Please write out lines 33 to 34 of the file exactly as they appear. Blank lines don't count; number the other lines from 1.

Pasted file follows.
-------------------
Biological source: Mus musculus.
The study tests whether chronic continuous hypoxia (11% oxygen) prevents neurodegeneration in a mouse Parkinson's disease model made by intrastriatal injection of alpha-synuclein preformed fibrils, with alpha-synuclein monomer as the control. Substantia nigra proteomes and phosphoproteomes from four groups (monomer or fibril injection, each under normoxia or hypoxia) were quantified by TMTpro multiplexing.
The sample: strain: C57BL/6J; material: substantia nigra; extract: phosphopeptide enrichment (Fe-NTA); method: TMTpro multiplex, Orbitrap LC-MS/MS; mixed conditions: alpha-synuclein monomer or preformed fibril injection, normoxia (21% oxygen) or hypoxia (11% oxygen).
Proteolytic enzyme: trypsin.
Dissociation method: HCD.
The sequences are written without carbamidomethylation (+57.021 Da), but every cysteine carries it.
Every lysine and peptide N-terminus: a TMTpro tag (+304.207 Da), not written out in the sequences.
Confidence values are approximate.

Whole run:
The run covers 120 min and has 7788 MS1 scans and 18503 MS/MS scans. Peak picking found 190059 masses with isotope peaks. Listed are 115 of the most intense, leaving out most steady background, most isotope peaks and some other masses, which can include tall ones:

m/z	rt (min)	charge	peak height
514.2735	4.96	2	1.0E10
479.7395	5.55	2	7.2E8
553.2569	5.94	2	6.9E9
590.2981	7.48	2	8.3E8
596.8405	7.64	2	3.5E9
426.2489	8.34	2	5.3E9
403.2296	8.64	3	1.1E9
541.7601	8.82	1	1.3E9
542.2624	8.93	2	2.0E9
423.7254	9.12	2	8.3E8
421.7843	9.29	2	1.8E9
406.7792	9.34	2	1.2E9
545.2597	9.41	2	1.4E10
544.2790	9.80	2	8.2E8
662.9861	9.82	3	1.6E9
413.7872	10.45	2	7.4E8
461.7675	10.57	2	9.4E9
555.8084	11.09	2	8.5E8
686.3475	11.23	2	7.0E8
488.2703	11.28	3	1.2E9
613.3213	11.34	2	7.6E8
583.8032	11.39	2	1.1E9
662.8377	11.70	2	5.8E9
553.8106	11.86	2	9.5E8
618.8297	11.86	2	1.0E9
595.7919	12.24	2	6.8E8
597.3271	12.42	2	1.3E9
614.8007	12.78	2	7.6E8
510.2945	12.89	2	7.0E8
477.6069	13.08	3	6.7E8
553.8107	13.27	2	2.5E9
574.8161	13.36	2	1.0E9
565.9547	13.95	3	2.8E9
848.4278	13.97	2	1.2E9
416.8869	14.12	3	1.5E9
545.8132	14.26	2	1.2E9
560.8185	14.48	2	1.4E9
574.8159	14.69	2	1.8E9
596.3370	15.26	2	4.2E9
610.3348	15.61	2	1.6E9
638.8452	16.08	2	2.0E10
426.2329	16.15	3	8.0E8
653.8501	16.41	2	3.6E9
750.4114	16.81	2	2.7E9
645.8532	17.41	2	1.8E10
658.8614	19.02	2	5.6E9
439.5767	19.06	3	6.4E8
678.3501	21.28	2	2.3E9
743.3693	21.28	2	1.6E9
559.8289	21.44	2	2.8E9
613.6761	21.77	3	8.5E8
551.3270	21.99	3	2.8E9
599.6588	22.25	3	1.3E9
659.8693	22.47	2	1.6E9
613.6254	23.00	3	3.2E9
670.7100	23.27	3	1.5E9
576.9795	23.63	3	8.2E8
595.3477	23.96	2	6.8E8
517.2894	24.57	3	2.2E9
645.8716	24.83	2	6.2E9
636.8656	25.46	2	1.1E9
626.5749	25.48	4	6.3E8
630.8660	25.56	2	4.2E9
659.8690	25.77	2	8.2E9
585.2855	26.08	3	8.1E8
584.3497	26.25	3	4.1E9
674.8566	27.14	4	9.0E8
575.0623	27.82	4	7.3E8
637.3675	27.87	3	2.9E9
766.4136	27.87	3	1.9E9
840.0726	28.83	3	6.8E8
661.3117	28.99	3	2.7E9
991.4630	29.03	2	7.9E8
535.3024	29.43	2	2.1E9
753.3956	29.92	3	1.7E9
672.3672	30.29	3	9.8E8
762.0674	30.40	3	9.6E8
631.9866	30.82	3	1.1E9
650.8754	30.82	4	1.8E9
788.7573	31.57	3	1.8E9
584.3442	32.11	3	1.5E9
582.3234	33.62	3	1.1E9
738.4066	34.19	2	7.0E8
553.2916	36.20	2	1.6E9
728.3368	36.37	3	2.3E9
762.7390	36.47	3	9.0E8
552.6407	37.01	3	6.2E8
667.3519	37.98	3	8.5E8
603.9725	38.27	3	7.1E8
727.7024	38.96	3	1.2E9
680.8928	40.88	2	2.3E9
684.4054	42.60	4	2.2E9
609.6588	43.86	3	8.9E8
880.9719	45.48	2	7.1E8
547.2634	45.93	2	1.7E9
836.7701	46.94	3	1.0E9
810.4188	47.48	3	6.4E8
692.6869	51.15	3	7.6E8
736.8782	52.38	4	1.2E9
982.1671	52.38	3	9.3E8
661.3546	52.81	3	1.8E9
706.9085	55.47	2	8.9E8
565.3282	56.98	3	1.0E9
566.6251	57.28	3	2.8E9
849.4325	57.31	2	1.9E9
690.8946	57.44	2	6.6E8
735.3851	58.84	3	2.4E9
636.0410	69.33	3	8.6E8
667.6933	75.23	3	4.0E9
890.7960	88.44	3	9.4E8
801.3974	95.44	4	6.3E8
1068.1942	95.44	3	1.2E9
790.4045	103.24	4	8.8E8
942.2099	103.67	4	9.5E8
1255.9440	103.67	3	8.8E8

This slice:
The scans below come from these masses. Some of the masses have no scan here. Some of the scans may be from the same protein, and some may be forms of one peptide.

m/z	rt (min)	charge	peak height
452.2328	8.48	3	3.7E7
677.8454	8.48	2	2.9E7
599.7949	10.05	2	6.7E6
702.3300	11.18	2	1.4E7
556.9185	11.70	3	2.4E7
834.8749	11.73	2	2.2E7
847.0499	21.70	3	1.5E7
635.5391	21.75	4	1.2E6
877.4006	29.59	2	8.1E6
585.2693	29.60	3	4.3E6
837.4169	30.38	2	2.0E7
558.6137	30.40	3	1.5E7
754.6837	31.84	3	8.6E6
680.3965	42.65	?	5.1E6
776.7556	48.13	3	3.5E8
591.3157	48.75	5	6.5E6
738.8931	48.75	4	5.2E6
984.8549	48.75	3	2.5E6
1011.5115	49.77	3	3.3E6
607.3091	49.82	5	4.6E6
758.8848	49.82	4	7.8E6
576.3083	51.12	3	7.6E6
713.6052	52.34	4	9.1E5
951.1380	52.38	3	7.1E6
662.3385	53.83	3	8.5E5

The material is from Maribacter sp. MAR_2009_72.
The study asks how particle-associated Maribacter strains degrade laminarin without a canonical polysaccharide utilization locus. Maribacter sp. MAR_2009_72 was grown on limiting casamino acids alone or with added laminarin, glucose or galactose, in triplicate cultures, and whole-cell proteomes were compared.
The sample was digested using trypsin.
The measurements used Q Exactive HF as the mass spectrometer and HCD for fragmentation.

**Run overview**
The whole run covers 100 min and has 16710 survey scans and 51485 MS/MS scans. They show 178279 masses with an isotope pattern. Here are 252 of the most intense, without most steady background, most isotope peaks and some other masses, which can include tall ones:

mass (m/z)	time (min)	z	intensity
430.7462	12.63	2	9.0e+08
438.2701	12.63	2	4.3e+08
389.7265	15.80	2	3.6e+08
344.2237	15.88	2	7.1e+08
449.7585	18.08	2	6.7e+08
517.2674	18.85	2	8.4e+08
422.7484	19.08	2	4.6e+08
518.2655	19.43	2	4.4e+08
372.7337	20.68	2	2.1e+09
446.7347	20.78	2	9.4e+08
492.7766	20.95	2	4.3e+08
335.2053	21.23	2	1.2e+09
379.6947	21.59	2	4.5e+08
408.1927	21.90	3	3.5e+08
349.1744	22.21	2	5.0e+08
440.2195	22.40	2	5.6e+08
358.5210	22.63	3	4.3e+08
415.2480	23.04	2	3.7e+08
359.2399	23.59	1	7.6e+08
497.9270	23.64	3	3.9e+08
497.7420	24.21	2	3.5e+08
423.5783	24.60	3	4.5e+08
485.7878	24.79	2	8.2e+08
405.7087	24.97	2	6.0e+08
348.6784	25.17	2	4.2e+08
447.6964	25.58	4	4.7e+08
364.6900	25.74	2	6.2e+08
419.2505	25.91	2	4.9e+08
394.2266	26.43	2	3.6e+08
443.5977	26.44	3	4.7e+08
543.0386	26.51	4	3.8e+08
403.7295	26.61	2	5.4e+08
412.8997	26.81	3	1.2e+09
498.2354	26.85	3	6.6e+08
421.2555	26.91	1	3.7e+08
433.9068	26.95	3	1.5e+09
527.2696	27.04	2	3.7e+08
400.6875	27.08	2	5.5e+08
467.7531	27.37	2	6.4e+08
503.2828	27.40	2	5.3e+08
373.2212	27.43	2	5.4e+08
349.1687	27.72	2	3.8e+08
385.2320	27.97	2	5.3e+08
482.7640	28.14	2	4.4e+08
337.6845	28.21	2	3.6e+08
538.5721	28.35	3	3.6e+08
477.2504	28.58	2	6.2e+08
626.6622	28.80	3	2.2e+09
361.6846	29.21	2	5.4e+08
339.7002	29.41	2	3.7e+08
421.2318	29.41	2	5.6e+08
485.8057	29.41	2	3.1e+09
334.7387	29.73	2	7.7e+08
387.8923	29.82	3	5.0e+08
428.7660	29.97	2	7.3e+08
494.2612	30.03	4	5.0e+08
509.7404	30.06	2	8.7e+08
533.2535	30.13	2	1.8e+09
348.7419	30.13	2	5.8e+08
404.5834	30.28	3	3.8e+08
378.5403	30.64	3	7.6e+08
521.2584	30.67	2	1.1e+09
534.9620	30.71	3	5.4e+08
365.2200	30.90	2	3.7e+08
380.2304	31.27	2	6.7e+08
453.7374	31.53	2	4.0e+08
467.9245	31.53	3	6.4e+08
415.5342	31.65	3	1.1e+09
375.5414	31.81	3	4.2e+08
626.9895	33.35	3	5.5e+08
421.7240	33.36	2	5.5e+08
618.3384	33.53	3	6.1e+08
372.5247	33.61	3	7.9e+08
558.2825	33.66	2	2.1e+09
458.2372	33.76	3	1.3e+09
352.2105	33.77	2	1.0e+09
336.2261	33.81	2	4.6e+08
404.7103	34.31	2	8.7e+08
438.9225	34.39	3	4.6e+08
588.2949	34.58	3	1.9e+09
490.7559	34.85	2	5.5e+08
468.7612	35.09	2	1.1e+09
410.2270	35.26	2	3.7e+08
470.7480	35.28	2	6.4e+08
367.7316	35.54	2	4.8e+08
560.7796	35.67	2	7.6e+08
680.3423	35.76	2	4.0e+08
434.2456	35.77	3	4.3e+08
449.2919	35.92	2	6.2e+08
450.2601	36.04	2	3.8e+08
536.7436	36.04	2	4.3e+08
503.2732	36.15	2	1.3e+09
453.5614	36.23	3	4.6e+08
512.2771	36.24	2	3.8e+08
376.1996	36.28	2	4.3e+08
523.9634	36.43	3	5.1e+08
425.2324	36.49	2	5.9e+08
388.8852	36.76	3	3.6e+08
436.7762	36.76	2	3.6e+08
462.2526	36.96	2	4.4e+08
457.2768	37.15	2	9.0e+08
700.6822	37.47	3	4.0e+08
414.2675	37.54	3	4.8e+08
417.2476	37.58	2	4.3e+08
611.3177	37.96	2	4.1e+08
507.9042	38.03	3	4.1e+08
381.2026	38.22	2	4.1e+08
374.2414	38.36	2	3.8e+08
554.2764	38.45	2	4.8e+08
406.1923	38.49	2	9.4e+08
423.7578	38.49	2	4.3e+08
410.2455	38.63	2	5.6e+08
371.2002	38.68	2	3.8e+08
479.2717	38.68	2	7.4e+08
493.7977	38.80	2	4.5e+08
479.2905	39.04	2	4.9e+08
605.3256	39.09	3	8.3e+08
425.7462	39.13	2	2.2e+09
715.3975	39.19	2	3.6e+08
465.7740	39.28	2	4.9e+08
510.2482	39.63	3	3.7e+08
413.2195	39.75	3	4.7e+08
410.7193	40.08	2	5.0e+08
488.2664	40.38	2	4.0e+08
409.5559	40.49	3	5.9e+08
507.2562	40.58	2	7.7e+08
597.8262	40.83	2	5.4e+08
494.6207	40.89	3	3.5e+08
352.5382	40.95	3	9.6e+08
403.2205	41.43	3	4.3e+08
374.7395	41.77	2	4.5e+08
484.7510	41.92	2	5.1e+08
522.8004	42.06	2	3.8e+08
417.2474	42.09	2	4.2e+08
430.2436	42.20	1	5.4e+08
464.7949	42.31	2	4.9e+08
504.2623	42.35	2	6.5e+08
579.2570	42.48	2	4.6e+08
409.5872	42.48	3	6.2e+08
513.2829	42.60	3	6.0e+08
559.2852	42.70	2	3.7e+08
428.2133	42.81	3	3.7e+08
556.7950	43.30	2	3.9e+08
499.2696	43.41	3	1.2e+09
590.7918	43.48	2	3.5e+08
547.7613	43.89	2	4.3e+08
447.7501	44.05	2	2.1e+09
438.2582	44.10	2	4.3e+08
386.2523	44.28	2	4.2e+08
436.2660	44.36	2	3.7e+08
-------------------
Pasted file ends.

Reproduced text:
583.8032	11.39	2	1.1E9
662.8377	11.70	2	5.8E9